The Hundred of Roose (sometimes called Rowse) was a hundred in Pembrokeshire, Wales. It has its origins in the pre-Norman cantref of Rhos and was formalised as a hundred by the Laws in Wales Acts 1535–1542. Its area was about 102 square miles (260 km2). The area became an English "plantation" in the 12th century, part of the English-speaking Little England beyond Wales.
The name Roose is derived from the earlier Welsh name Rhos, describing its position nearly surrounded by water. It is bounded to the east by the tidal Western Cleddau, south by Milford Haven and west by St. Brides Bay. Rhos locally means (among other things) "promontory". The English form is a corruption of the Welsh. The pre-Norman Cantref of Rhos was a Medieval administrative division, which became the Hundred of Roose and was formalised by the Laws in Wales Acts 1535–1542.
The pre-Norman history of the cantref is uncertain, as is the site of its civil headquarters. It had been popularly assumed that the chief town of Haverfordwest does not pre-date the Norman conquest. However archaeological discoveries in Pembrokeshire as early as the 1920s by Sir Mortimer Wheeler at Wolfscastle earlier Iron Age and Roman coinage and artefact discoveries, and recent excavations by the Dyfed Archaeological Trust under the direction of Heather James at Carmarthen (Maridunum) in the 1980s point convincingly to Roman penetration to the westernmost parts of Wales. A Roman road running west of Carmarthen has been identified with the possibility of Roman Fortlets at Whitland and Haverfordwest. The strategic position of Haverfordwest with its defensive bluff overlooking the lowest fordable point on the Western Cleddau accessible to sea traffic suggest a Roman origin probably modest in scale for the town from about 96 AD. The ecclesiastical centre (perhaps the seat of a bishop in the Age of the Saints) was probably one of the several churches of the local St. Ismael, most probably St. Ishmael's.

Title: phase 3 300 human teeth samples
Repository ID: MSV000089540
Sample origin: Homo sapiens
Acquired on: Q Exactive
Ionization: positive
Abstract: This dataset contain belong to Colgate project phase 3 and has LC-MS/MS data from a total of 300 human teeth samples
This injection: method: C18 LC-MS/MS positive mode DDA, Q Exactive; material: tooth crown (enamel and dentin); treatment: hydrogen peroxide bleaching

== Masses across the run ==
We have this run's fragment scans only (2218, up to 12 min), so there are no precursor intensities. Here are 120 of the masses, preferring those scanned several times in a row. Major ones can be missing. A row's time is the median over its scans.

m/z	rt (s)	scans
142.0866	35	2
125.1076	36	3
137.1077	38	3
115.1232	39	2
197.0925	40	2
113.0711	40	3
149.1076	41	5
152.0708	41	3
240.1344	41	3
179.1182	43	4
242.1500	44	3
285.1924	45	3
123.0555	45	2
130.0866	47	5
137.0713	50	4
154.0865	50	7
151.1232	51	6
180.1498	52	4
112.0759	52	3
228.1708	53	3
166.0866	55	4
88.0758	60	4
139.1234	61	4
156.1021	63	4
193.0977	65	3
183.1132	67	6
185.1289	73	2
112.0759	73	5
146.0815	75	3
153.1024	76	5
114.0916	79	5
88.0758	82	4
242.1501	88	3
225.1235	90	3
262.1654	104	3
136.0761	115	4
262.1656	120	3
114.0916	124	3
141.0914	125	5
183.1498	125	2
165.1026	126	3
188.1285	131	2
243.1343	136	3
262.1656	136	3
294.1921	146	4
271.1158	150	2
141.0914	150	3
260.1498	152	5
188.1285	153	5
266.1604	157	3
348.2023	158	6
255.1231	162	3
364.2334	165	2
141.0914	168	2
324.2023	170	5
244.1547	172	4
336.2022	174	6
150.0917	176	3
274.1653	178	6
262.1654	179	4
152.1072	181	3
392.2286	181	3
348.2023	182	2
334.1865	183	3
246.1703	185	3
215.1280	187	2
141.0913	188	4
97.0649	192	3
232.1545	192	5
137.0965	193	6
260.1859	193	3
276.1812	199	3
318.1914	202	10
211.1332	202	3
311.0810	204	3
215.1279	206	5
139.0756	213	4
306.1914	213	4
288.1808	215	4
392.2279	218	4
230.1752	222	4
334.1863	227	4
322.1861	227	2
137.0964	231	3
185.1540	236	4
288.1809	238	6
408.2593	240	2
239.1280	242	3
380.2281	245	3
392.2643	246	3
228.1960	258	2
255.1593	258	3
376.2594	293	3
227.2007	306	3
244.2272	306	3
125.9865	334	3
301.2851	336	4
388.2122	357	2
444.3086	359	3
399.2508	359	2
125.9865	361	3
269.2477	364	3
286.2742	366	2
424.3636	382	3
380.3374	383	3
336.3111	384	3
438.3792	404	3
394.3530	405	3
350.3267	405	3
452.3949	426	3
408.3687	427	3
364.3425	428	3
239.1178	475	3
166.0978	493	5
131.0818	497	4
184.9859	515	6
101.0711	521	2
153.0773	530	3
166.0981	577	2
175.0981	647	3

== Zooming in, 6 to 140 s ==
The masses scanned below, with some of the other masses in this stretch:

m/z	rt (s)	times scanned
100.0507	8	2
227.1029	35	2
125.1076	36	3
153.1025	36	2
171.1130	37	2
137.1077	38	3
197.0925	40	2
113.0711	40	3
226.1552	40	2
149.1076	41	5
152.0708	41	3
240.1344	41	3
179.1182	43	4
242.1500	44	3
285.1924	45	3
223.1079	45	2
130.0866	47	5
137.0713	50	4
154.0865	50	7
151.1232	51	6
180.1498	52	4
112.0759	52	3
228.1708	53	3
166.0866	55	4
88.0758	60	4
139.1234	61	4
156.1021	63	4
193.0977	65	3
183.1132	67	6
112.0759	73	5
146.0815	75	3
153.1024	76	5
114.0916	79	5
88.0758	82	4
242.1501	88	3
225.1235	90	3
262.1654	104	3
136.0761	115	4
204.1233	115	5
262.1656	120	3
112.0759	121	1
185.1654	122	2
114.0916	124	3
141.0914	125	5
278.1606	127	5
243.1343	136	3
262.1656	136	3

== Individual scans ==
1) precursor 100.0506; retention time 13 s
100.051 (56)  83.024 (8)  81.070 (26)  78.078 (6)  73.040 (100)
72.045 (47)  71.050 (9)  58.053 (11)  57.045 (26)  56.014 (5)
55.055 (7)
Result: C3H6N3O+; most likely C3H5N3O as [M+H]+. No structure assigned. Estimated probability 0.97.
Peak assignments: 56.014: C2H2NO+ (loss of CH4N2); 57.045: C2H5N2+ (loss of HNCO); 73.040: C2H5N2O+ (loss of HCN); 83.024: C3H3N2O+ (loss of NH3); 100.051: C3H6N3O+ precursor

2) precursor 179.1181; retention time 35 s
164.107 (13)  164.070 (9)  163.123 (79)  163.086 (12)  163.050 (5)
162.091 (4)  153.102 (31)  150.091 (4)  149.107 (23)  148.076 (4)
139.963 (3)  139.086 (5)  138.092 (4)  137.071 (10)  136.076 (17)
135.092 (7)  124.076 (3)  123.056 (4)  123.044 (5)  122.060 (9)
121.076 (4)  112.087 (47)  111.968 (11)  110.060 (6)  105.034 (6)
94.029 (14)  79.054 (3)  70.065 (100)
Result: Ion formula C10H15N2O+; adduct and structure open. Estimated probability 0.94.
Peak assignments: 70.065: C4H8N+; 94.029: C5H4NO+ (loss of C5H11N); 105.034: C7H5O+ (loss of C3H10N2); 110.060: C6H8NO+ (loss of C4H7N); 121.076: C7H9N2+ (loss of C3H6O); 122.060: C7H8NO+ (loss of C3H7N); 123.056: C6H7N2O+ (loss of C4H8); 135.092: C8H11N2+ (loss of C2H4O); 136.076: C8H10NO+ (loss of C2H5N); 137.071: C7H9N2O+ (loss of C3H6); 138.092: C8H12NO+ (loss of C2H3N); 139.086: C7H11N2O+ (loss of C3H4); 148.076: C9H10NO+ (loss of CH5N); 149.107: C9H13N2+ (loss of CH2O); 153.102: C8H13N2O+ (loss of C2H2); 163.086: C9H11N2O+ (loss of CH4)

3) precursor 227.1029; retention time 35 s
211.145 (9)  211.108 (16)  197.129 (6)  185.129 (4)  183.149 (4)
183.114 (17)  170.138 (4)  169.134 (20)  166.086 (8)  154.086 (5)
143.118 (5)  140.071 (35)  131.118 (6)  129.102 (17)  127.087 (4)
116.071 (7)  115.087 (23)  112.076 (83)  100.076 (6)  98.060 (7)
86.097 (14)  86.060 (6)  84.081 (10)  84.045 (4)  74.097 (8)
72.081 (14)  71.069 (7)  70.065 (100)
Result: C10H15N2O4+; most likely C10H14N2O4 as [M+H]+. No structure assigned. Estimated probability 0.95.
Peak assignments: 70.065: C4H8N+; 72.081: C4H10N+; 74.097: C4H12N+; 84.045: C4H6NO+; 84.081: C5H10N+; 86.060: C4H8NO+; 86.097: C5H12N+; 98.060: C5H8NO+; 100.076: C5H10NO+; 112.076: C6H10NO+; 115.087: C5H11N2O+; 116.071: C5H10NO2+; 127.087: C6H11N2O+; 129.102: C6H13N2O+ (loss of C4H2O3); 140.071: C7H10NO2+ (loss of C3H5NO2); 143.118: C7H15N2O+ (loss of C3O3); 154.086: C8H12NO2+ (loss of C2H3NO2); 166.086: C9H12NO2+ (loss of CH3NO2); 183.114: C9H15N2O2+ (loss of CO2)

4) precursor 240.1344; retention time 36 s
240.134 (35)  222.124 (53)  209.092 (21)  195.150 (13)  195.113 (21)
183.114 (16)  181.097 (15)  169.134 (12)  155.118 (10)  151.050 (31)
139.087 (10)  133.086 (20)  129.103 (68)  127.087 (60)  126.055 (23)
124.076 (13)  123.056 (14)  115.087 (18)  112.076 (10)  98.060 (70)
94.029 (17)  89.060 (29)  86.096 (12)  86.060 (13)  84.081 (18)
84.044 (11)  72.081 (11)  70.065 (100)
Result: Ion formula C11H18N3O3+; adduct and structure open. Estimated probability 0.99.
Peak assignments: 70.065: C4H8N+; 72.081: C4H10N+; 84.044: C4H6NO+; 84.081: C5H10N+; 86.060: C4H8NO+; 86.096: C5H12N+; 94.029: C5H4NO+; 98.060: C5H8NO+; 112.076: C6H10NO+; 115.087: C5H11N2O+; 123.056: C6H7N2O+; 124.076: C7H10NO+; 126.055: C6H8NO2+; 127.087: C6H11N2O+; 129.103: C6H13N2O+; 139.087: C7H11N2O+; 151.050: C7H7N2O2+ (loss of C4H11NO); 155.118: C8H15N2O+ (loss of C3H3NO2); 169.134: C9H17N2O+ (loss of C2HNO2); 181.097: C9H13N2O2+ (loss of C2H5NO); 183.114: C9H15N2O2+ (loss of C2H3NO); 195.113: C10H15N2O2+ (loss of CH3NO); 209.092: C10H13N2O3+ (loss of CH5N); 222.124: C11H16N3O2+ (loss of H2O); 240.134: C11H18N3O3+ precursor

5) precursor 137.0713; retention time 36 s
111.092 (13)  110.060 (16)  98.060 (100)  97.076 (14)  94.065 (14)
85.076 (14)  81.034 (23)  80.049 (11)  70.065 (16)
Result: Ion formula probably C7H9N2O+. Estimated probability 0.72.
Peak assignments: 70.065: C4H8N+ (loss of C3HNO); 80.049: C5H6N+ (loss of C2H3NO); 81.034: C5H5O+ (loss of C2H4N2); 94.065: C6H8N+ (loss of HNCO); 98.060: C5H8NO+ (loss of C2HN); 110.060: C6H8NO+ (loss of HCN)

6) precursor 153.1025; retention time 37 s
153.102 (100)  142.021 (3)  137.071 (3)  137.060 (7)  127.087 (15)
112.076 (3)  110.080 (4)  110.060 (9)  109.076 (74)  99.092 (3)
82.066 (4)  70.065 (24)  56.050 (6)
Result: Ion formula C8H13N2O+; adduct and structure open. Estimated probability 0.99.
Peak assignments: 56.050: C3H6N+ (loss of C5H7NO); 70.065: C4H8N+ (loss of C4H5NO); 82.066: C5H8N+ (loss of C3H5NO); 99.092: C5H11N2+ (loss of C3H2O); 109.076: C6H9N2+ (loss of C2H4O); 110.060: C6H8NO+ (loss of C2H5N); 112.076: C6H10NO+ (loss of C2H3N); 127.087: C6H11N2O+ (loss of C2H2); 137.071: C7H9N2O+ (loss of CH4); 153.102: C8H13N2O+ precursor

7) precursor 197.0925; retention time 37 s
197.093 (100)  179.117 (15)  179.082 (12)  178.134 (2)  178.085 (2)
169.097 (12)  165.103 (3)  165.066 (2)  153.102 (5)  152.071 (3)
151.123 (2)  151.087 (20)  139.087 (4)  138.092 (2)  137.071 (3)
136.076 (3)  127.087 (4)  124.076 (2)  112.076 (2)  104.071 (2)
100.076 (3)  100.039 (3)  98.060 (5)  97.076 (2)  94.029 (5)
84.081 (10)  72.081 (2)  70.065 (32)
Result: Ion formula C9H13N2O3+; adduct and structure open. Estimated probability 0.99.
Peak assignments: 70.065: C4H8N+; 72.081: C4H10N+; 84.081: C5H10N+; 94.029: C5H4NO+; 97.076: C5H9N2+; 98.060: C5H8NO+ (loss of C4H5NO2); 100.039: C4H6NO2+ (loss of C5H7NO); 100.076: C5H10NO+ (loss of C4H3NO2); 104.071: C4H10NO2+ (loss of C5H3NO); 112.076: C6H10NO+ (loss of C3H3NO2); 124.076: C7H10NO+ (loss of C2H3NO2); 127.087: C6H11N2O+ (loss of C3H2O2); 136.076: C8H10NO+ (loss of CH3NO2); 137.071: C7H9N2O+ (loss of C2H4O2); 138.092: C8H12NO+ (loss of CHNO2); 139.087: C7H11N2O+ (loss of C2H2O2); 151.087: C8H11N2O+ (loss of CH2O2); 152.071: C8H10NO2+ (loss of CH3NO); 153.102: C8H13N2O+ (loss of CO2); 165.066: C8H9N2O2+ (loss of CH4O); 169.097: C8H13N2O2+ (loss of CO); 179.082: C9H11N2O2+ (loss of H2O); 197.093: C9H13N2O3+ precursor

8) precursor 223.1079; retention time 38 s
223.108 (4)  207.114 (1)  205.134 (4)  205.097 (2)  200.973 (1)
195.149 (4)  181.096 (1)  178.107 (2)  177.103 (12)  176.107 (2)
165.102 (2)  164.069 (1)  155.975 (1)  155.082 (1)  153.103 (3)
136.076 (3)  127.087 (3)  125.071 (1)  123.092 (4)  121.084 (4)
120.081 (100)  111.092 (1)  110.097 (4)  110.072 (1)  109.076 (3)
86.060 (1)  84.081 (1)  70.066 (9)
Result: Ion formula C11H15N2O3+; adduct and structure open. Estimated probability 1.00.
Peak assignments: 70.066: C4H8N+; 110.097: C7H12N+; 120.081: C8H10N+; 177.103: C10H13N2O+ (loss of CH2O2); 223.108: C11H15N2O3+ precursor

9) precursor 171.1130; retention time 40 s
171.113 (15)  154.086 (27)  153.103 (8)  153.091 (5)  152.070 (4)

The hundred, with its capital at Haverfordwest was the original centre of the Norman/English "plantation" in the 12th century, and it has been essentially English-speaking since then, forming the core of Little England beyond Wales.
The cantref was said in the post-Norman period to be divided into two or perhaps three commotes. The Red Book of Hergest mentions Hwlffordd (Haverfordwest) commote and Castell Gwalchmei (Walwyn's Castle) commote. The former is an English name, and the "commotes" correspond to the Norman lordships. The northern part of Hwlffordd commote was sometimes distinguished as Roch commote (a French name). None of these is likely to be a real native Welsh subdivision, and the small Cantref of Rhos was probably not actually divided into commotes. The fragmentary Norman lordships are shown in the map.
- Charles, B. G. (1992). The Placenames of Pembrokeshire. Aberystwyth: National Library of Wales. ISBN 0-907158-58-7.
- Howells, Brian; Walker, Ronald F. (2002). Medieval Pembrokeshire. Pembrokeshire County History. II. Pembrokeshire Historical Society. ISBN 0-903771-10-1.
- Williams, Albert Hughes (1941). Prehistoric Times to 1063. An Introduction to the History of Wales. I. University of Wales Press.